The University of Southampton
University of Southampton Institutional Repository

Saturn plasma sources and associated transport processes

Saturn plasma sources and associated transport processes
Saturn plasma sources and associated transport processes

This article reviews the different sources of plasma for Saturn’s magnetosphere, as they are known essentially from the scientific results of the Cassini-Huygens mission to Saturn and Titan. At low and medium energies, the main plasma source is the H2O cloud produced by the “geyser” activity of the small satellite Enceladus. Impact ionization of this cloud occurs to produce on the order of 100 kg/s of fresh plasma, a source which dominates all the other ones: Titan (which produces much less plasma than anticipated before the Cassini mission), the rings, the solar wind (a poorly known source due to the lack of quantitative knowledge of the degree of coupling between the solar wind and Saturn’s magnetosphere), and the ionosphere. At higher energies, energetic particles are produced by energy diffusion and acceleration of lower energy plasma produced by the interchange instabilities induced by the rapid rotation of Saturn, and possibly, for the highest energy range, by contributions from the CRAND process acting inside Saturn’s magnetosphere. Discussion of the transport and acceleration processes acting on these plasma sources shows the importance of rotation-induced radial transport and energization of the plasma, and also shows how much the unexpected planetary modulation of essentially all plasma parameters of Saturn’s magnetosphere remains an unexplained mystery.

Magnetosphere, Plasma transport, Radiation belts, Satellites, Saturn, Solar wind
0038-6308
237-283
Blanc, M.
89fff285-db9d-4dca-aa68-47925af17ee2
Andrews, D. J.
cda6ad85-b896-4d75-b439-ea2e3b804a7c
Coates, A. J.
04f7e558-21ff-4b0e-9586-78c946babc90
Hamilton, D. C.
86f1fe89-bd97-43bf-bb02-f8758ae56dad
Jackman, C. M.
9bc3456c-b254-48f1-ade0-912c5b8b4529
Jia, X.
0b268c4d-354d-40fe-bf84-8618bed40f33
Kotova, A.
a3da57ab-8062-42ad-94ab-6cb99d0ef210
Morooka, M.
b487106d-c13c-4882-b99a-4a4d090846e2
Smith, H. T.
0830b70e-c324-4c90-b37d-bb57ae7a90bd
Westlake, J. H.
1e2e2abb-b71c-452b-a1b6-1a8000269438
Blanc, M.
89fff285-db9d-4dca-aa68-47925af17ee2
Andrews, D. J.
cda6ad85-b896-4d75-b439-ea2e3b804a7c
Coates, A. J.
04f7e558-21ff-4b0e-9586-78c946babc90
Hamilton, D. C.
86f1fe89-bd97-43bf-bb02-f8758ae56dad
Jackman, C. M.
9bc3456c-b254-48f1-ade0-912c5b8b4529
Jia, X.
0b268c4d-354d-40fe-bf84-8618bed40f33
Kotova, A.
a3da57ab-8062-42ad-94ab-6cb99d0ef210
Morooka, M.
b487106d-c13c-4882-b99a-4a4d090846e2
Smith, H. T.
0830b70e-c324-4c90-b37d-bb57ae7a90bd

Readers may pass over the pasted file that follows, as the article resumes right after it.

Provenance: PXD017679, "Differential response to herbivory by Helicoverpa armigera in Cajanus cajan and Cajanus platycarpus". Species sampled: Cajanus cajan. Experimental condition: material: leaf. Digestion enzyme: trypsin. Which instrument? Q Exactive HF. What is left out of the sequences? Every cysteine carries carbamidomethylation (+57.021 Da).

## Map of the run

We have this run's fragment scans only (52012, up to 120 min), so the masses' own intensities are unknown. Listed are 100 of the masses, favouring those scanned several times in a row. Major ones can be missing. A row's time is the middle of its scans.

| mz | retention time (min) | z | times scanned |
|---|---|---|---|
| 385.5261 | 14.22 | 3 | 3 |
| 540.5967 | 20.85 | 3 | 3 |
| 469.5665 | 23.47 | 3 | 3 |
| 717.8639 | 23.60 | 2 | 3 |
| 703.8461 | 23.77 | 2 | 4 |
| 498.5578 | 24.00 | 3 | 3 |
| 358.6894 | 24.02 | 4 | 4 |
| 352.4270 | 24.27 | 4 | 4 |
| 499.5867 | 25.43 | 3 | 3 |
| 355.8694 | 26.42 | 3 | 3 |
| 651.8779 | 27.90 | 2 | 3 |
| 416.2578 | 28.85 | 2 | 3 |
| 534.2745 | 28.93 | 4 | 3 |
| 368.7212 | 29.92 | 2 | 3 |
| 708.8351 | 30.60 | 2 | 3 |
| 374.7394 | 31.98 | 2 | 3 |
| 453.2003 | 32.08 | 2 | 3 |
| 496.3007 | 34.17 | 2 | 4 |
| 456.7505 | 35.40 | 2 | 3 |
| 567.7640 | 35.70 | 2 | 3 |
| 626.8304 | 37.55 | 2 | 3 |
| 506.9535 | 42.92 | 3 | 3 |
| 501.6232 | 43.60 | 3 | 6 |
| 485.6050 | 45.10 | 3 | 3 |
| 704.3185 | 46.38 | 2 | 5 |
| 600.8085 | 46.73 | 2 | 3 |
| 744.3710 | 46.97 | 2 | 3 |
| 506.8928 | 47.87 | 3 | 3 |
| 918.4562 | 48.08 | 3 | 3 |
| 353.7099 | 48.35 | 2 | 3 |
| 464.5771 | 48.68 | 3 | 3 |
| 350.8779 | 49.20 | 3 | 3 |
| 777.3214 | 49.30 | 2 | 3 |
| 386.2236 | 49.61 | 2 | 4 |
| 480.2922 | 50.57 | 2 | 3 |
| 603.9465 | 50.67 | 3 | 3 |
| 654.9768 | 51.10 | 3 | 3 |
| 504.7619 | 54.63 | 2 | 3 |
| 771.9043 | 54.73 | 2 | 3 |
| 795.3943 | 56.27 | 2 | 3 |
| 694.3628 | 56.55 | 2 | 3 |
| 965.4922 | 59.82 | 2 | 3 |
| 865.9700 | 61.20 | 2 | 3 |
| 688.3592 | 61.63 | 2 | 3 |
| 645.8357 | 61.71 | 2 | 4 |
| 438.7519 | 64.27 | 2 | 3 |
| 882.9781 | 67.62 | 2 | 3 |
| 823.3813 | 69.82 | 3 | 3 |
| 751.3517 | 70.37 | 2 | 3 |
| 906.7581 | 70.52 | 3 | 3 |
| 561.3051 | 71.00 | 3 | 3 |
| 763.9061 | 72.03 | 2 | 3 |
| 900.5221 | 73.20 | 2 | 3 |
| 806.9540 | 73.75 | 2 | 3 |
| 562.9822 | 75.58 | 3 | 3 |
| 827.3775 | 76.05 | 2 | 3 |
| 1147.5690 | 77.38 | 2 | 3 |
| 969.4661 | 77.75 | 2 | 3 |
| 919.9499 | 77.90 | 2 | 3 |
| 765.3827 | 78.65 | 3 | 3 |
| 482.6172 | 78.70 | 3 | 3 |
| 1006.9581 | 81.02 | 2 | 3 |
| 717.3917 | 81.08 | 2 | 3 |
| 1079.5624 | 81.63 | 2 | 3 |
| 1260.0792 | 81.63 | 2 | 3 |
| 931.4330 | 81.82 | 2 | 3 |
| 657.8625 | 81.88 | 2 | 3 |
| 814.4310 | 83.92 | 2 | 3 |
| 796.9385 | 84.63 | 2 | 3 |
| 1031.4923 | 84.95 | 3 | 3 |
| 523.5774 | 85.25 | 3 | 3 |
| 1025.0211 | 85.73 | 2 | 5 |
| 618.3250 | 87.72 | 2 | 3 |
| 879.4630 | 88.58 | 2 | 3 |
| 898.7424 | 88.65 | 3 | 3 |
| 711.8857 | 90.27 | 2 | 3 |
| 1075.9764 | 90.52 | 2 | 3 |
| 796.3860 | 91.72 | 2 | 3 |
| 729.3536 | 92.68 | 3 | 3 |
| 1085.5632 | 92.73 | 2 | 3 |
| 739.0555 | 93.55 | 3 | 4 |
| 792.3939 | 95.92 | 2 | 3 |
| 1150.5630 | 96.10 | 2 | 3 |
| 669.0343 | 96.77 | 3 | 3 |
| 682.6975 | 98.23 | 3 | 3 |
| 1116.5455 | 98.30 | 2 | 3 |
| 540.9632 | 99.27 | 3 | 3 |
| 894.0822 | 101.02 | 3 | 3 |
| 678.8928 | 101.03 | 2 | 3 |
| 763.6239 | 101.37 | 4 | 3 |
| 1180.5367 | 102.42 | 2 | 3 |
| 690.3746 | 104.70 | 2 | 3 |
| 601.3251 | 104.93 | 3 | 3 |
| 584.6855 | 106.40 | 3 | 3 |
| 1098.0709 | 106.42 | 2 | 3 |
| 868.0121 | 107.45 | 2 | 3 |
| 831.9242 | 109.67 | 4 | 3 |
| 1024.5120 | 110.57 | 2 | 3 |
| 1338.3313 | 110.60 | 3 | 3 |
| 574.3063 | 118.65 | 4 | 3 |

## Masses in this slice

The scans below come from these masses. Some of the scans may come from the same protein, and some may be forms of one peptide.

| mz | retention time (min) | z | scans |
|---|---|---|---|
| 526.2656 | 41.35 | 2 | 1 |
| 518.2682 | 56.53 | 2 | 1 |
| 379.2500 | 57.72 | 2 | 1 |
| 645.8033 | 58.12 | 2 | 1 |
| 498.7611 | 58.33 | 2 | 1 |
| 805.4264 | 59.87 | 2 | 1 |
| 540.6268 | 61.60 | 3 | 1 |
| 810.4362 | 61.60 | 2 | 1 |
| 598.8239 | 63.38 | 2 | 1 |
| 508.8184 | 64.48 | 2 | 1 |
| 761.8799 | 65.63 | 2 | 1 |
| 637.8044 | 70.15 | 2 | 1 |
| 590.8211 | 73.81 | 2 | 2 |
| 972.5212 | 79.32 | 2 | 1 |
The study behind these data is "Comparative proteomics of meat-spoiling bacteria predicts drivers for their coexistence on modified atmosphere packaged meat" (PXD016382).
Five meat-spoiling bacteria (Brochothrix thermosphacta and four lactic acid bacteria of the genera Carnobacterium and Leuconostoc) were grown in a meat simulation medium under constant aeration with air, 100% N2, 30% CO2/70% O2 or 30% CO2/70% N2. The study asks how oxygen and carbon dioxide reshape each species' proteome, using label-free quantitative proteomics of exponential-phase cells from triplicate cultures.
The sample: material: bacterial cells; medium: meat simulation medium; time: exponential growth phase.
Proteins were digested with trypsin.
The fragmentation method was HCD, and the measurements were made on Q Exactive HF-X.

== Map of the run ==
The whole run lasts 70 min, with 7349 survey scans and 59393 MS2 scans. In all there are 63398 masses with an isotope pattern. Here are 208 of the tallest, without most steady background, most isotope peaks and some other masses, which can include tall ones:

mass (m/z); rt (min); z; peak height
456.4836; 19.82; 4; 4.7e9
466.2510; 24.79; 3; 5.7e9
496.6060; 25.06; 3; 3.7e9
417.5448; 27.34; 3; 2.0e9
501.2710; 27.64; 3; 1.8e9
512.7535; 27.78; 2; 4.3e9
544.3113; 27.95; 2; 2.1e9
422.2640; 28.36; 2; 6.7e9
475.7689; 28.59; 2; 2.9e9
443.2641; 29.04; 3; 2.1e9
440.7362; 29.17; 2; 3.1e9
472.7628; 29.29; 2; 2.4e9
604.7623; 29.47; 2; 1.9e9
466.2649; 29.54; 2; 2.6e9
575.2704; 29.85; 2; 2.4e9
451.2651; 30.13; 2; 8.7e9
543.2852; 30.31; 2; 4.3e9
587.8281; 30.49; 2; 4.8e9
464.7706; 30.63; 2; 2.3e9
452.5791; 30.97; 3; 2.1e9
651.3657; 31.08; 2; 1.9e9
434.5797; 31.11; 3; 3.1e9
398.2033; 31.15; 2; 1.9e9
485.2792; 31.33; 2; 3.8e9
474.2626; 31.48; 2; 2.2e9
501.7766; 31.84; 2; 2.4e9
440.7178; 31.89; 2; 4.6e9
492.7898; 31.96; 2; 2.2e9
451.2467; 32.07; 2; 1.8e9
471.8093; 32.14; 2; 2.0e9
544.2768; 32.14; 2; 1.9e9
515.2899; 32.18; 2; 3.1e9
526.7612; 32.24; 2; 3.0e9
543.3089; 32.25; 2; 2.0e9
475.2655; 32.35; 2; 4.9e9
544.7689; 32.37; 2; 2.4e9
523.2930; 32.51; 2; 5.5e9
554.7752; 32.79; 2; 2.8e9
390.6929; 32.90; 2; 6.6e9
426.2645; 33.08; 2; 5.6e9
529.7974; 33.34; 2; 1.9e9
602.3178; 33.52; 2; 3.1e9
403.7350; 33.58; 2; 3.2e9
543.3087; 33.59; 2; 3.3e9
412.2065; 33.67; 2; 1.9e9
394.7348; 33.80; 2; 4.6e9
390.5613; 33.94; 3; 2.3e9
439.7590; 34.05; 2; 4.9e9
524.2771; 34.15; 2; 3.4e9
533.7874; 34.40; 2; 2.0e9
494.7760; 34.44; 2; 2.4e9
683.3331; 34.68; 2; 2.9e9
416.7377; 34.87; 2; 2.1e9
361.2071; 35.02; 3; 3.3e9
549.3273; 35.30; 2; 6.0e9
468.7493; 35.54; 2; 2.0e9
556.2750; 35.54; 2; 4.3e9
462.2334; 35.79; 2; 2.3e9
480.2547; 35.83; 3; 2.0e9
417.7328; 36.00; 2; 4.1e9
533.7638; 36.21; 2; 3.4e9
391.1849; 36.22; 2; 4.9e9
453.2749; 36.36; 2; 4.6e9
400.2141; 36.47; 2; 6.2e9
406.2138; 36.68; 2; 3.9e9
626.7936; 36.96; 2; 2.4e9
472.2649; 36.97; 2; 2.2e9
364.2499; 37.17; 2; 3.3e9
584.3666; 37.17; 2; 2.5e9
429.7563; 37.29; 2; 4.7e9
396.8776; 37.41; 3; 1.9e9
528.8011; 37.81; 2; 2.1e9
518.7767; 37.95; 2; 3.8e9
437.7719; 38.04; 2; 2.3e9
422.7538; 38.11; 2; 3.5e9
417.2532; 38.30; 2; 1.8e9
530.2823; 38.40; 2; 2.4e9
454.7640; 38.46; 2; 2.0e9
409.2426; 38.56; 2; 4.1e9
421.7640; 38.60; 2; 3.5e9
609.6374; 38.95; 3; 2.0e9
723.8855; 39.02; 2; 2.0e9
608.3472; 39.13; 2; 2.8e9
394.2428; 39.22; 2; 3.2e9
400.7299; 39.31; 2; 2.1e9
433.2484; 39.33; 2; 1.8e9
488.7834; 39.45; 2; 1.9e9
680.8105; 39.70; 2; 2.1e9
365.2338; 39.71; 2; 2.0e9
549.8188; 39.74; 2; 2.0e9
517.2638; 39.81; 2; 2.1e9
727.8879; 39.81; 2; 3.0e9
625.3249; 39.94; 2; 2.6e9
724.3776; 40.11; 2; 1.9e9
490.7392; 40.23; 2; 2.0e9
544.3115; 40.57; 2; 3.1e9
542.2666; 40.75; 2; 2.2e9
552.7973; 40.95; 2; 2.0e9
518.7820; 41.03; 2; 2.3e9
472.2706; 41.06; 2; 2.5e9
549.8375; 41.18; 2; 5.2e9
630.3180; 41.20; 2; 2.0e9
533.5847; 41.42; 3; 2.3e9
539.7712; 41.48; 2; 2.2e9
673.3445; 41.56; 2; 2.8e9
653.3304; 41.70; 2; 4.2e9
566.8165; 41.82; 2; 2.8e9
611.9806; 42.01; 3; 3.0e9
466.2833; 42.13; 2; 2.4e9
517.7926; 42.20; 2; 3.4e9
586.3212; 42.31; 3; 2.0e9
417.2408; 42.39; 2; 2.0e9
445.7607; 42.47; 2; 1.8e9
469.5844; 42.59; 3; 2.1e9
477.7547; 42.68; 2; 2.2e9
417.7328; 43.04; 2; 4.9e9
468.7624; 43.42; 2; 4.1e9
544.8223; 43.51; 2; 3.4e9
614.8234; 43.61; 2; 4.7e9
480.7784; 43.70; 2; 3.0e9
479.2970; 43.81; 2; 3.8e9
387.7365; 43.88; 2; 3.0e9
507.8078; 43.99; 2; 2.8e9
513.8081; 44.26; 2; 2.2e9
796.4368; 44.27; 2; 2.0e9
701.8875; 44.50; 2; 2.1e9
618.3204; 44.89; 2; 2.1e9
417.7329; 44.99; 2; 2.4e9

Westlake, J. H.
1e2e2abb-b71c-452b-a1b6-1a8000269438

Blanc, M., Andrews, D. J., Coates, A. J., Hamilton, D. C., Jackman, C. M., Jia, X., Kotova, A., Morooka, M., Smith, H. T. and Westlake, J. H. (2015) Saturn plasma sources and associated transport processes. Space Science Reviews, 192 (1-4), 237-283. (doi:10.1007/s11214-015-0172-9).

Record type: Review

Abstract

This article reviews the different sources of plasma for Saturn’s magnetosphere, as they are known essentially from the scientific results of the Cassini-Huygens mission to Saturn and Titan. At low and medium energies, the main plasma source is the H2O cloud produced by the “geyser” activity of the small satellite Enceladus. Impact ionization of this cloud occurs to produce on the order of 100 kg/s of fresh plasma, a source which dominates all the other ones: Titan (which produces much less plasma than anticipated before the Cassini mission), the rings, the solar wind (a poorly known source due to the lack of quantitative knowledge of the degree of coupling between the solar wind and Saturn’s magnetosphere), and the ionosphere. At higher energies, energetic particles are produced by energy diffusion and acceleration of lower energy plasma produced by the interchange instabilities induced by the rapid rotation of Saturn, and possibly, for the highest energy range, by contributions from the CRAND process acting inside Saturn’s magnetosphere. Discussion of the transport and acceleration processes acting on these plasma sources shows the importance of rotation-induced radial transport and energization of the plasma, and also shows how much the unexpected planetary modulation of essentially all plasma parameters of Saturn’s magnetosphere remains an unexplained mystery.

Full text not available from this repository.

More information

Published date: 1 October 2015
Keywords: Magnetosphere, Plasma transport, Radiation belts, Satellites, Saturn, Solar wind

Identifiers

Local EPrints ID: 436465
URI: http://eprints.soton.ac.uk/id/eprint/436465
ISSN: 0038-6308
PURE UUID: 4cd3fdc1-55cd-423d-814c-8c0083130895
ORCID for C. M. Jackman: ORCID iD orcid.org/0000-0003-0635-7361

Catalogue record

Date deposited: 11 Dec 2019 17:30
Last modified: 07 Oct 2020 02:04

Export record

Altmetrics

Contributors

Author: M. Blanc
Author: D. J. Andrews
Author: A. J. Coates
Author: D. C. Hamilton
Author: C. M. Jackman ORCID iD
Author: X. Jia
Author: A. Kotova
Author: M. Morooka
Author: H. T. Smith
Author: J. H. Westlake

University divisions

Download statistics

Downloads from ePrints over the past year. Other digital versions may also be available to download e.g. from the publisher's website.

View more statistics

Atom RSS 1.0 RSS 2.0

Contact ePrints Soton: eprints@soton.ac.uk

ePrints Soton supports OAI 2.0 with a base URL of http://eprints.soton.ac.uk/cgi/oai2

This repository has been built using EPrints software, developed at the University of Southampton, but available to everyone to use.

We use cookies to ensure that we give you the best experience on our website. If you continue without changing your settings, we will assume that you are happy to receive cookies on the University of Southampton website.

×